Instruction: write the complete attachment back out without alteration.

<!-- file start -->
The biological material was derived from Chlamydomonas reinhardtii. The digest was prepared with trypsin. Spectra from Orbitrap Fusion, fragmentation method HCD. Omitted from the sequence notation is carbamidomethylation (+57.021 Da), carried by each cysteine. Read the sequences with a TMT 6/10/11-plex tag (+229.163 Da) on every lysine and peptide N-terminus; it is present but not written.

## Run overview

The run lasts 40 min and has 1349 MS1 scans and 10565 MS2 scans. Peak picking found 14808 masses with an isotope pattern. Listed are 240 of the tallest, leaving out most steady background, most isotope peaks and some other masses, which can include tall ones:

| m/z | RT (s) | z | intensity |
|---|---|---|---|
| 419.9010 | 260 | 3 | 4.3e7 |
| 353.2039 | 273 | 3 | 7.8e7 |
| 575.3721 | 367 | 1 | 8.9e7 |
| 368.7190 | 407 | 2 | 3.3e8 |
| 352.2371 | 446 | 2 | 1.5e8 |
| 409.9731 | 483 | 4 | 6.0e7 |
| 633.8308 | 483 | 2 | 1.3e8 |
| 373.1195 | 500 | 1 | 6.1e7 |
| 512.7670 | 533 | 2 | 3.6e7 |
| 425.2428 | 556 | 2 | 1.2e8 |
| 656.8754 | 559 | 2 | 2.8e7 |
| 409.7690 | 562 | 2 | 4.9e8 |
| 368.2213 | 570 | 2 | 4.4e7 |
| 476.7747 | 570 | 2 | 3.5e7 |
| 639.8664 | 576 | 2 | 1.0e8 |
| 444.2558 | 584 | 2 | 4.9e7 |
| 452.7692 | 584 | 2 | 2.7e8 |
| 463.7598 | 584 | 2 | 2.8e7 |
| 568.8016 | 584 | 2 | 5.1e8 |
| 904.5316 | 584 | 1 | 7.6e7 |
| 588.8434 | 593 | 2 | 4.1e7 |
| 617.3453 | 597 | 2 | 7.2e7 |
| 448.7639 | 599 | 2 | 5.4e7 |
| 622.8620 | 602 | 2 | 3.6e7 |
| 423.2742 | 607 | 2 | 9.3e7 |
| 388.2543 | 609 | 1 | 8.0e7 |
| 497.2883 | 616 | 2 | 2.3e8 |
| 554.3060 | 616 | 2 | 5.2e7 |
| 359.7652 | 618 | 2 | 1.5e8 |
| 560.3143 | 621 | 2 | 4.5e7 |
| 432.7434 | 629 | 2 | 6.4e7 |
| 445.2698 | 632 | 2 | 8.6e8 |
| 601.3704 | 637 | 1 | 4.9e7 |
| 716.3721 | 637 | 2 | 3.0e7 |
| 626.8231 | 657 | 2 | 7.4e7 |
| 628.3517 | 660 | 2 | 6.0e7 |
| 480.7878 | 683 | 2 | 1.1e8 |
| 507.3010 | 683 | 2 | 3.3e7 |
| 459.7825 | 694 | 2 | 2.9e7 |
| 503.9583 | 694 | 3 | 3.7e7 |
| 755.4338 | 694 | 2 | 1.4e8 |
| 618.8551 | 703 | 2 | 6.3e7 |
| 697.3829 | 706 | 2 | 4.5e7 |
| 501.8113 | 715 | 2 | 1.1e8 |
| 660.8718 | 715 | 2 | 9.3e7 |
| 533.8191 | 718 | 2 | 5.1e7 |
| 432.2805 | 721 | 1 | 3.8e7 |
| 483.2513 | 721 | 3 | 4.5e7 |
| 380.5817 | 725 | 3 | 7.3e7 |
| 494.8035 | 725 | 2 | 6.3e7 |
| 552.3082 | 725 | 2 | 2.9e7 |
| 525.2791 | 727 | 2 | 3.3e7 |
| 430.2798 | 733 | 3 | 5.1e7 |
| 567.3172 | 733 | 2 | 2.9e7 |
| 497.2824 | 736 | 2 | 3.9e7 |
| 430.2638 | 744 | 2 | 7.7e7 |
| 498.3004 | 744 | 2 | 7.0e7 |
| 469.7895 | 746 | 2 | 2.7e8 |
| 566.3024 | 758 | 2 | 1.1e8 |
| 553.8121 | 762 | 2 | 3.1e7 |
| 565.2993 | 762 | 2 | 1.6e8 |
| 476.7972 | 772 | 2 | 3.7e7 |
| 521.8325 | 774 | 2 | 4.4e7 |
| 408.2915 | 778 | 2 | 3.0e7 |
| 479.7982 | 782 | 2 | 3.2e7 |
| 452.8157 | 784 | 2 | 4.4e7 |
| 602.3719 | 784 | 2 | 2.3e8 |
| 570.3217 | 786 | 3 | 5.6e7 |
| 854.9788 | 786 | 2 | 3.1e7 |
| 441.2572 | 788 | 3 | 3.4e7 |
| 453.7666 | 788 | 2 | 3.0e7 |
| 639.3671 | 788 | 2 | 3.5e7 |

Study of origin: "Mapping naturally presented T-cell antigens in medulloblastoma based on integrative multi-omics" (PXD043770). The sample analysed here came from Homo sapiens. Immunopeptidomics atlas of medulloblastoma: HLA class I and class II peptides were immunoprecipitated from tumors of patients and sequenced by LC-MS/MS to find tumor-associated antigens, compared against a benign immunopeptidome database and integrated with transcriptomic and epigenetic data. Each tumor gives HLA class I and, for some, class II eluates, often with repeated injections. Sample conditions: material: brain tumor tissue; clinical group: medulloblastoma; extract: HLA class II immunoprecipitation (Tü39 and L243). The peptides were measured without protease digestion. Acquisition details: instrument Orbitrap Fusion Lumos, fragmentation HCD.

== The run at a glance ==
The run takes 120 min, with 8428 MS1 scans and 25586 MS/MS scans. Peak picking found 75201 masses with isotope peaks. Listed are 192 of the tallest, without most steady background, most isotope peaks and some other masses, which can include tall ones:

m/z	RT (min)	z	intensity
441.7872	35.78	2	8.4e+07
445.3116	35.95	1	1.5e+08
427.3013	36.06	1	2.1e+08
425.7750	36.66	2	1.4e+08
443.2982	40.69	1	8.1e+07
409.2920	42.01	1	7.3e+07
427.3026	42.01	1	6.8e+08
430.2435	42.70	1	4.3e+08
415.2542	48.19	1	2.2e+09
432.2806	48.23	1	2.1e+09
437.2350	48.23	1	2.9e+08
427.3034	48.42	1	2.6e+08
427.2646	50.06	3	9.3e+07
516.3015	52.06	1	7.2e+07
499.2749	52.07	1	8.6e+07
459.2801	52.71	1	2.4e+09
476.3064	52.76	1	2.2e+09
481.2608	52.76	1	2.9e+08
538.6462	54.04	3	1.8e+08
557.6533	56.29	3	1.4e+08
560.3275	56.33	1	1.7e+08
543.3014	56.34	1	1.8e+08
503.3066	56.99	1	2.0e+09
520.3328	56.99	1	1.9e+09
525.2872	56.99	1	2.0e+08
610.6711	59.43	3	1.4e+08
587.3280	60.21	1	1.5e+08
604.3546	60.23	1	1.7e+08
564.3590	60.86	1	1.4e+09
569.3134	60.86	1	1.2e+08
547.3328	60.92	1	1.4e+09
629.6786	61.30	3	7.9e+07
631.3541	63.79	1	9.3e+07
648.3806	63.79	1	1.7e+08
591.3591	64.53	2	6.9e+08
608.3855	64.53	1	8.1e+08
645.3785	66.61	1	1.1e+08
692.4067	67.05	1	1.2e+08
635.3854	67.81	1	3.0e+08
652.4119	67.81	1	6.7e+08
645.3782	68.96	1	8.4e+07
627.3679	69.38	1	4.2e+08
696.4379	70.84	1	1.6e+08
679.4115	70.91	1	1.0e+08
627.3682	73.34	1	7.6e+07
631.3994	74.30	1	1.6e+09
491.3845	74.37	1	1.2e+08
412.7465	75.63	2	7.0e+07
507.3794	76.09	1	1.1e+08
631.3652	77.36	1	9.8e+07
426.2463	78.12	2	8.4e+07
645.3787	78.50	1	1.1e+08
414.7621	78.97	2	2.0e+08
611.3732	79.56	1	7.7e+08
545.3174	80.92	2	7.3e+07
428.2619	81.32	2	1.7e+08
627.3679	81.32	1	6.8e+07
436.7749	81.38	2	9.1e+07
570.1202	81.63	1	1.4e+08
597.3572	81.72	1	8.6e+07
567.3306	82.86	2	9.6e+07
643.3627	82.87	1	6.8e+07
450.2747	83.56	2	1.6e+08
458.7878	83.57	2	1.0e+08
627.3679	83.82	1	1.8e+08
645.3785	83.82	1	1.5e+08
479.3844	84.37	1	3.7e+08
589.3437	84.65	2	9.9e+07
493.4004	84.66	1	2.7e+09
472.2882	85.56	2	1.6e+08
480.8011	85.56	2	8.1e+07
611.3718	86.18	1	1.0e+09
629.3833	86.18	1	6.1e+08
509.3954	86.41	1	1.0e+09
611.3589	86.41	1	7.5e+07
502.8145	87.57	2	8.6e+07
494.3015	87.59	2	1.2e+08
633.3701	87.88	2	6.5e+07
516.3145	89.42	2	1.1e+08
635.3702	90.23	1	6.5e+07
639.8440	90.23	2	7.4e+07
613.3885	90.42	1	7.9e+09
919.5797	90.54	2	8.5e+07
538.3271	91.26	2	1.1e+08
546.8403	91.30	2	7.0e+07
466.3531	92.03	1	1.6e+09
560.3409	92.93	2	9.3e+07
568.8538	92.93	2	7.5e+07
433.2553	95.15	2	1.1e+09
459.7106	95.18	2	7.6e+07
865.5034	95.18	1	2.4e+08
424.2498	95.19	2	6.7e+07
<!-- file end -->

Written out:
The biological material was derived from Chlamydomonas reinhardtii. The digest was prepared with trypsin. Spectra from Orbitrap Fusion, fragmentation method HCD. Omitted from the sequence notation is carbamidomethylation (+57.021 Da), carried by each cysteine. Read the sequences with a TMT 6/10/11-plex tag (+229.163 Da) on every lysine and peptide N-terminus; it is present but not written.

## Run overview

The run lasts 40 min and has 1349 MS1 scans and 10565 MS2 scans. Peak picking found 14808 masses with an isotope pattern. Listed are 240 of the tallest, leaving out most steady background, most isotope peaks and some other masses, which can include tall ones:

| m/z | RT (s) | z | intensity |
|---|---|---|---|
| 419.9010 | 260 | 3 | 4.3e7 |
| 353.2039 | 273 | 3 | 7.8e7 |
| 575.3721 | 367 | 1 | 8.9e7 |
| 368.7190 | 407 | 2 | 3.3e8 |
| 352.2371 | 446 | 2 | 1.5e8 |
| 409.9731 | 483 | 4 | 6.0e7 |
| 633.8308 | 483 | 2 | 1.3e8 |
| 373.1195 | 500 | 1 | 6.1e7 |
| 512.7670 | 533 | 2 | 3.6e7 |
| 425.2428 | 556 | 2 | 1.2e8 |
| 656.8754 | 559 | 2 | 2.8e7 |
| 409.7690 | 562 | 2 | 4.9e8 |
| 368.2213 | 570 | 2 | 4.4e7 |
| 476.7747 | 570 | 2 | 3.5e7 |
| 639.8664 | 576 | 2 | 1.0e8 |
| 444.2558 | 584 | 2 | 4.9e7 |
| 452.7692 | 584 | 2 | 2.7e8 |
| 463.7598 | 584 | 2 | 2.8e7 |
| 568.8016 | 584 | 2 | 5.1e8 |
| 904.5316 | 584 | 1 | 7.6e7 |
| 588.8434 | 593 | 2 | 4.1e7 |
| 617.3453 | 597 | 2 | 7.2e7 |
| 448.7639 | 599 | 2 | 5.4e7 |
| 622.8620 | 602 | 2 | 3.6e7 |
| 423.2742 | 607 | 2 | 9.3e7 |
| 388.2543 | 609 | 1 | 8.0e7 |
| 497.2883 | 616 | 2 | 2.3e8 |
| 554.3060 | 616 | 2 | 5.2e7 |
| 359.7652 | 618 | 2 | 1.5e8 |
| 560.3143 | 621 | 2 | 4.5e7 |
| 432.7434 | 629 | 2 | 6.4e7 |
| 445.2698 | 632 | 2 | 8.6e8 |
| 601.3704 | 637 | 1 | 4.9e7 |
| 716.3721 | 637 | 2 | 3.0e7 |
| 626.8231 | 657 | 2 | 7.4e7 |
| 628.3517 | 660 | 2 | 6.0e7 |
| 480.7878 | 683 | 2 | 1.1e8 |
| 507.3010 | 683 | 2 | 3.3e7 |
| 459.7825 | 694 | 2 | 2.9e7 |
| 503.9583 | 694 | 3 | 3.7e7 |
| 755.4338 | 694 | 2 | 1.4e8 |
| 618.8551 | 703 | 2 | 6.3e7 |
| 697.3829 | 706 | 2 | 4.5e7 |
| 501.8113 | 715 | 2 | 1.1e8 |
| 660.8718 | 715 | 2 | 9.3e7 |
| 533.8191 | 718 | 2 | 5.1e7 |
| 432.2805 | 721 | 1 | 3.8e7 |
| 483.2513 | 721 | 3 | 4.5e7 |
| 380.5817 | 725 | 3 | 7.3e7 |
| 494.8035 | 725 | 2 | 6.3e7 |
| 552.3082 | 725 | 2 | 2.9e7 |
| 525.2791 | 727 | 2 | 3.3e7 |
| 430.2798 | 733 | 3 | 5.1e7 |
| 567.3172 | 733 | 2 | 2.9e7 |
| 497.2824 | 736 | 2 | 3.9e7 |
| 430.2638 | 744 | 2 | 7.7e7 |
| 498.3004 | 744 | 2 | 7.0e7 |
| 469.7895 | 746 | 2 | 2.7e8 |
| 566.3024 | 758 | 2 | 1.1e8 |
| 553.8121 | 762 | 2 | 3.1e7 |
| 565.2993 | 762 | 2 | 1.6e8 |
| 476.7972 | 772 | 2 | 3.7e7 |
| 521.8325 | 774 | 2 | 4.4e7 |
| 408.2915 | 778 | 2 | 3.0e7 |
| 479.7982 | 782 | 2 | 3.2e7 |
| 452.8157 | 784 | 2 | 4.4e7 |
| 602.3719 | 784 | 2 | 2.3e8 |
| 570.3217 | 786 | 3 | 5.6e7 |
| 854.9788 | 786 | 2 | 3.1e7 |
| 441.2572 | 788 | 3 | 3.4e7 |
| 453.7666 | 788 | 2 | 3.0e7 |
| 639.3671 | 788 | 2 | 3.5e7 |

Study of origin: "Mapping naturally presented T-cell antigens in medulloblastoma based on integrative multi-omics" (PXD043770). The sample analysed here came from Homo sapiens. Immunopeptidomics atlas of medulloblastoma: HLA class I and class II peptides were immunoprecipitated from tumors of patients and sequenced by LC-MS/MS to find tumor-associated antigens, compared against a benign immunopeptidome database and integrated with transcriptomic and epigenetic data. Each tumor gives HLA class I and, for some, class II eluates, often with repeated injections. Sample conditions: material: brain tumor tissue; clinical group: medulloblastoma; extract: HLA class II immunoprecipitation (Tü39 and L243). The peptides were measured without protease digestion. Acquisition details: instrument Orbitrap Fusion Lumos, fragmentation HCD.

== The run at a glance ==
The run takes 120 min, with 8428 MS1 scans and 25586 MS/MS scans. Peak picking found 75201 masses with isotope peaks. Listed are 192 of the tallest, without most steady background, most isotope peaks and some other masses, which can include tall ones:

m/z	RT (min)	z	intensity
441.7872	35.78	2	8.4e+07
445.3116	35.95	1	1.5e+08
427.3013	36.06	1	2.1e+08
425.7750	36.66	2	1.4e+08
443.2982	40.69	1	8.1e+07
409.2920	42.01	1	7.3e+07
427.3026	42.01	1	6.8e+08
430.2435	42.70	1	4.3e+08
415.2542	48.19	1	2.2e+09
432.2806	48.23	1	2.1e+09
437.2350	48.23	1	2.9e+08
427.3034	48.42	1	2.6e+08
427.2646	50.06	3	9.3e+07
516.3015	52.06	1	7.2e+07
499.2749	52.07	1	8.6e+07
459.2801	52.71	1	2.4e+09
476.3064	52.76	1	2.2e+09
481.2608	52.76	1	2.9e+08
538.6462	54.04	3	1.8e+08
557.6533	56.29	3	1.4e+08
560.3275	56.33	1	1.7e+08
543.3014	56.34	1	1.8e+08
503.3066	56.99	1	2.0e+09
520.3328	56.99	1	1.9e+09
525.2872	56.99	1	2.0e+08
610.6711	59.43	3	1.4e+08
587.3280	60.21	1	1.5e+08
604.3546	60.23	1	1.7e+08
564.3590	60.86	1	1.4e+09
569.3134	60.86	1	1.2e+08
547.3328	60.92	1	1.4e+09
629.6786	61.30	3	7.9e+07
631.3541	63.79	1	9.3e+07
648.3806	63.79	1	1.7e+08
591.3591	64.53	2	6.9e+08
608.3855	64.53	1	8.1e+08
645.3785	66.61	1	1.1e+08
692.4067	67.05	1	1.2e+08
635.3854	67.81	1	3.0e+08
652.4119	67.81	1	6.7e+08
645.3782	68.96	1	8.4e+07
627.3679	69.38	1	4.2e+08
696.4379	70.84	1	1.6e+08
679.4115	70.91	1	1.0e+08
627.3682	73.34	1	7.6e+07
631.3994	74.30	1	1.6e+09
491.3845	74.37	1	1.2e+08
412.7465	75.63	2	7.0e+07
507.3794	76.09	1	1.1e+08
631.3652	77.36	1	9.8e+07
426.2463	78.12	2	8.4e+07
645.3787	78.50	1	1.1e+08
414.7621	78.97	2	2.0e+08
611.3732	79.56	1	7.7e+08
545.3174	80.92	2	7.3e+07
428.2619	81.32	2	1.7e+08
627.3679	81.32	1	6.8e+07
436.7749	81.38	2	9.1e+07
570.1202	81.63	1	1.4e+08
597.3572	81.72	1	8.6e+07
567.3306	82.86	2	9.6e+07
643.3627	82.87	1	6.8e+07
450.2747	83.56	2	1.6e+08
458.7878	83.57	2	1.0e+08
627.3679	83.82	1	1.8e+08
645.3785	83.82	1	1.5e+08
479.3844	84.37	1	3.7e+08
589.3437	84.65	2	9.9e+07
493.4004	84.66	1	2.7e+09
472.2882	85.56	2	1.6e+08
480.8011	85.56	2	8.1e+07
611.3718	86.18	1	1.0e+09
629.3833	86.18	1	6.1e+08
509.3954	86.41	1	1.0e+09
611.3589	86.41	1	7.5e+07
502.8145	87.57	2	8.6e+07
494.3015	87.59	2	1.2e+08
633.3701	87.88	2	6.5e+07
516.3145	89.42	2	1.1e+08
635.3702	90.23	1	6.5e+07
639.8440	90.23	2	7.4e+07
613.3885	90.42	1	7.9e+09
919.5797	90.54	2	8.5e+07
538.3271	91.26	2	1.1e+08
546.8403	91.30	2	7.0e+07
466.3531	92.03	1	1.6e+09
560.3409	92.93	2	9.3e+07
568.8538	92.93	2	7.5e+07
433.2553	95.15	2	1.1e+09
459.7106	95.18	2	7.6e+07
865.5034	95.18	1	2.4e+08
424.2498	95.19	2	6.7e+07